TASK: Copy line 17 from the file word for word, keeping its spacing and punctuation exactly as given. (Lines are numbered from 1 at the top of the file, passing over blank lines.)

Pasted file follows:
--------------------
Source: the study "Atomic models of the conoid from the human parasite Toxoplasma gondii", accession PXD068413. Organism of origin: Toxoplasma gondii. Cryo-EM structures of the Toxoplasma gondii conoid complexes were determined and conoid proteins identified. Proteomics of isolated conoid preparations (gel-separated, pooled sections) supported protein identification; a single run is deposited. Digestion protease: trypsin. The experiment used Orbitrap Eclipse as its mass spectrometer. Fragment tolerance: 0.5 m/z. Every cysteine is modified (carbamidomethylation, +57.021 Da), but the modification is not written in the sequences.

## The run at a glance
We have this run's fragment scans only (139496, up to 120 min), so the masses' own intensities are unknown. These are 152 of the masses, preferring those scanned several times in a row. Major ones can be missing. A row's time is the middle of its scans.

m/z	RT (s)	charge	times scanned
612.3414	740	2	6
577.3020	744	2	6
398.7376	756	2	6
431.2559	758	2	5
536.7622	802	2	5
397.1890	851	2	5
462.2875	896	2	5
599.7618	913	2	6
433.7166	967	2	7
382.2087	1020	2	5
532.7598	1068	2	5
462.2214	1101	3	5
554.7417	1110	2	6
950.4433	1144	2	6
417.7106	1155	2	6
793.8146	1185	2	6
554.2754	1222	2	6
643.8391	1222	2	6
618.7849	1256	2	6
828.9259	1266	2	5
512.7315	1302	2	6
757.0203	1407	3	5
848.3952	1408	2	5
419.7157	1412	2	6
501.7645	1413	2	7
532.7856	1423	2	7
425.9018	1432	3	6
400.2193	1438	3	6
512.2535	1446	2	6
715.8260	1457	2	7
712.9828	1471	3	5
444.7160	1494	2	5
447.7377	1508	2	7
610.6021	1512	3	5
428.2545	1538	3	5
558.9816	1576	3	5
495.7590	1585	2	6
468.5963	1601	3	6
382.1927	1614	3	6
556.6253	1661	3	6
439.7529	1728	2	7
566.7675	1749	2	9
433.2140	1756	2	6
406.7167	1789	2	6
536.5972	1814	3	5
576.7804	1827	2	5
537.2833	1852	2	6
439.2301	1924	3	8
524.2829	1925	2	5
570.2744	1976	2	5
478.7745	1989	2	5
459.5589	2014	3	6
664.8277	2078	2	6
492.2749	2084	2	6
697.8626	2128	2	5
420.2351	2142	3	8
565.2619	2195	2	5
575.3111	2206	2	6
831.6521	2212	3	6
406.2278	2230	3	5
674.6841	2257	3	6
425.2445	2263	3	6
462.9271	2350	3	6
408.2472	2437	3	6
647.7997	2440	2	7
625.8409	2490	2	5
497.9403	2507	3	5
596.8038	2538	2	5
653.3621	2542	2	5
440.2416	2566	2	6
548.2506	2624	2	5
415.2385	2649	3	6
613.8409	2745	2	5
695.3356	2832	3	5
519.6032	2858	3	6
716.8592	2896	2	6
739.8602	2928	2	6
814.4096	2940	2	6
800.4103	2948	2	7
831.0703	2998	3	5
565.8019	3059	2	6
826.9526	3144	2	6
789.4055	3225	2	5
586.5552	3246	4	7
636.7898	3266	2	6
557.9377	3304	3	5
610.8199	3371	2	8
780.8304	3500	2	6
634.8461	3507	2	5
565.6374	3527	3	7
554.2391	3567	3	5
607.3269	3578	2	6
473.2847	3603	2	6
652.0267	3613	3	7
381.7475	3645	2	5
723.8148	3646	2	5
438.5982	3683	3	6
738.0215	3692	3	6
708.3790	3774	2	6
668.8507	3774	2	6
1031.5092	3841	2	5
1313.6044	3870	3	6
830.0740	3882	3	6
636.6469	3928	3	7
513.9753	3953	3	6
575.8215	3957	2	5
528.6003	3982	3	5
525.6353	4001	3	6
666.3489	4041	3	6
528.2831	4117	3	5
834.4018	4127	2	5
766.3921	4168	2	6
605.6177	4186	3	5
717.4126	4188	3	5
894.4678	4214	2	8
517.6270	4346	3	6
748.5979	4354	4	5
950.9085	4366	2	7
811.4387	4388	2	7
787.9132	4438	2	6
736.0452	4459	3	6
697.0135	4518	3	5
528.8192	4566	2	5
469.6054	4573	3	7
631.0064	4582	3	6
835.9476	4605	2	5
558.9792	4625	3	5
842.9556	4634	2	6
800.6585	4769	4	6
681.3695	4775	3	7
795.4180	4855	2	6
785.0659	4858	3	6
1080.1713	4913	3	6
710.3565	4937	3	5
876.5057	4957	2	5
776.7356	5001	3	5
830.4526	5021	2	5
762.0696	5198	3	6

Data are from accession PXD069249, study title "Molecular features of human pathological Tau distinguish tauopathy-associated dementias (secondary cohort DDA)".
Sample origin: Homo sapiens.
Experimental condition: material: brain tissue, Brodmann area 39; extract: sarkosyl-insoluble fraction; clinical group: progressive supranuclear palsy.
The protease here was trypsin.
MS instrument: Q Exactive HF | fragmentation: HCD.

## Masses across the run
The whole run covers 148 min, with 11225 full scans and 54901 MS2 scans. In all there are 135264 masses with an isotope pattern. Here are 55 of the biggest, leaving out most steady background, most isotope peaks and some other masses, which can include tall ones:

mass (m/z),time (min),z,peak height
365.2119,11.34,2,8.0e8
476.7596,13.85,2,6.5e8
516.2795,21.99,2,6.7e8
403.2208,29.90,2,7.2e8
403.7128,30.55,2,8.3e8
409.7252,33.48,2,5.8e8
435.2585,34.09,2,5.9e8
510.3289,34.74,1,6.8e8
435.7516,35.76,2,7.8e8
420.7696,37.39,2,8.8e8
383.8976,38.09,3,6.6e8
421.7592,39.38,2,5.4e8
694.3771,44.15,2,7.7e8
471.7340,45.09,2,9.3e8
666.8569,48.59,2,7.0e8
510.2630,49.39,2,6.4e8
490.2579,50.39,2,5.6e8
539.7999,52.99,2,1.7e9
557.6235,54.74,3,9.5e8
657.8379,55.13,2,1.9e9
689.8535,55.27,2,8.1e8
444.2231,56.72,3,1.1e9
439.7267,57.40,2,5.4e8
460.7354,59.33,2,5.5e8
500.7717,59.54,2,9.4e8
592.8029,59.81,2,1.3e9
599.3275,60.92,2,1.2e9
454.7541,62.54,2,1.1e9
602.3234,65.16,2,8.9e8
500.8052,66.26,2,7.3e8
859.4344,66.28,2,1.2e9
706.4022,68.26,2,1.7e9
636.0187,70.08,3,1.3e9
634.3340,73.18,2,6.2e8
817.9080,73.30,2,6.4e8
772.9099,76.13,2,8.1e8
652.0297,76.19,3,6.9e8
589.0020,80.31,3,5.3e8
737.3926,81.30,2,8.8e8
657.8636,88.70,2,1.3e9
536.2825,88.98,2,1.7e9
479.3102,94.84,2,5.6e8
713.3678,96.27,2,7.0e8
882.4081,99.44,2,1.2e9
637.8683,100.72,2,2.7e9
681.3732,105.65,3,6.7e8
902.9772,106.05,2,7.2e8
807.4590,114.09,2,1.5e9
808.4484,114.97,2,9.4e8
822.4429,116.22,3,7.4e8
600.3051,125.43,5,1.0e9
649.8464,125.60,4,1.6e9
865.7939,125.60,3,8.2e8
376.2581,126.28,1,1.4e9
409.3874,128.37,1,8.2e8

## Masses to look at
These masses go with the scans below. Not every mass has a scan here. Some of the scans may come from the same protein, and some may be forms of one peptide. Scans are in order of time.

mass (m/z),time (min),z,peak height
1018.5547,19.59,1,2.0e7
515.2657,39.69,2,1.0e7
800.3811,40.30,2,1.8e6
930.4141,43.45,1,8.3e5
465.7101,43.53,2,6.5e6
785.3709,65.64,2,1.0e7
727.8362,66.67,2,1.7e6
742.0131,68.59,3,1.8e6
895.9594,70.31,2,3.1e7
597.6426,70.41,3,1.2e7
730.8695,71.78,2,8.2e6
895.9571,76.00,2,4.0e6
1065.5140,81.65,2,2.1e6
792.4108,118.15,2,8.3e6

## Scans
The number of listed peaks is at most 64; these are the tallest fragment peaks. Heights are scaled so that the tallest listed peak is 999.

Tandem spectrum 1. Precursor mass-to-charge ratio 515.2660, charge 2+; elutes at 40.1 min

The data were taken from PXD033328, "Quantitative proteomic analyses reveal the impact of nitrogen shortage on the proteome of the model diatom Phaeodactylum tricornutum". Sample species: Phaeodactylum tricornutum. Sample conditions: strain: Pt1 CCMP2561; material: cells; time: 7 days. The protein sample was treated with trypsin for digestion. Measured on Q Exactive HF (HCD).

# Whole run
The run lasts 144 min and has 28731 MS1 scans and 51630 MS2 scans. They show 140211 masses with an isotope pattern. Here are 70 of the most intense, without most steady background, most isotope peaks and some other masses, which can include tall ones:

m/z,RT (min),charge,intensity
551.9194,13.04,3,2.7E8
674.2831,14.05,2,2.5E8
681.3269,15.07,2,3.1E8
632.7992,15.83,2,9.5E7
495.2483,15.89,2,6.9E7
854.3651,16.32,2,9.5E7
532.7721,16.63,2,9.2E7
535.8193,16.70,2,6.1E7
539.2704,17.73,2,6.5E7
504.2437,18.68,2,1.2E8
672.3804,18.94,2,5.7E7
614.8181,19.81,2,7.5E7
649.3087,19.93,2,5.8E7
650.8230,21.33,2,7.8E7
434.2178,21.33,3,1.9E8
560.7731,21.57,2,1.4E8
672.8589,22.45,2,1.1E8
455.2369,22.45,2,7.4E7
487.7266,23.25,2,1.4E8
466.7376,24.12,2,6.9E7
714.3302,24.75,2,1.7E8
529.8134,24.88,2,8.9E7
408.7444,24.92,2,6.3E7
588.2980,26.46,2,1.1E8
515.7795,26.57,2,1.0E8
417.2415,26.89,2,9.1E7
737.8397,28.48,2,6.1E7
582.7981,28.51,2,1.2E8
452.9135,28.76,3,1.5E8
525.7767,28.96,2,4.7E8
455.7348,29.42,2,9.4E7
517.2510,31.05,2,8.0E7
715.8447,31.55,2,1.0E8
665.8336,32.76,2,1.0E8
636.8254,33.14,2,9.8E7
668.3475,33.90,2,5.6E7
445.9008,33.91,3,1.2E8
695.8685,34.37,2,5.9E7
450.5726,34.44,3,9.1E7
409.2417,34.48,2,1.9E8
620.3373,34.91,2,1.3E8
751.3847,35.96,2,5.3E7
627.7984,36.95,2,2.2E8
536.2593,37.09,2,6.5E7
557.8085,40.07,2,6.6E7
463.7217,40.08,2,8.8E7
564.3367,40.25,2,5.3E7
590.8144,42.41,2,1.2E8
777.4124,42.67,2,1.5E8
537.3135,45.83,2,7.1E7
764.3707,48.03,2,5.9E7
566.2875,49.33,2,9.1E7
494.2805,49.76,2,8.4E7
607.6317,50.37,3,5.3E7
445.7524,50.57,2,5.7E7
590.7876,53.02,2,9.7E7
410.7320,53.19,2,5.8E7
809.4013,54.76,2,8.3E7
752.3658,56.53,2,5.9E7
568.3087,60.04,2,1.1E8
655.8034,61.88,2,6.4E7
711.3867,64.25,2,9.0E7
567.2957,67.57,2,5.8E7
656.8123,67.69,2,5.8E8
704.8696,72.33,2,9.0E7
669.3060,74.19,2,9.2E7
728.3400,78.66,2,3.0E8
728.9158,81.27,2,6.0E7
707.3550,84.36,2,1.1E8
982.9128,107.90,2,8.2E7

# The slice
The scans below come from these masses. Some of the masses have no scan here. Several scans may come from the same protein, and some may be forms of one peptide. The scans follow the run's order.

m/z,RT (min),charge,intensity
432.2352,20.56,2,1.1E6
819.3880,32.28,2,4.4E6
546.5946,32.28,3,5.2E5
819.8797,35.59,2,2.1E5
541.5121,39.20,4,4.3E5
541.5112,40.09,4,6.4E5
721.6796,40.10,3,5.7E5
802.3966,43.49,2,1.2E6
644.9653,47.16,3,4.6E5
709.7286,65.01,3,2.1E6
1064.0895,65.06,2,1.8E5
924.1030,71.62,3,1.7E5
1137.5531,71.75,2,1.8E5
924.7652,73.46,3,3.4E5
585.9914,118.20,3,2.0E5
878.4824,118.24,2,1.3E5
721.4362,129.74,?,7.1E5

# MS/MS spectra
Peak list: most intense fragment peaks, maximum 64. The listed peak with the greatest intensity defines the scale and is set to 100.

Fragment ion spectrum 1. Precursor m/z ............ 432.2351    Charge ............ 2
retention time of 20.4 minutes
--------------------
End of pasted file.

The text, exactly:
554.7417	1110	2	6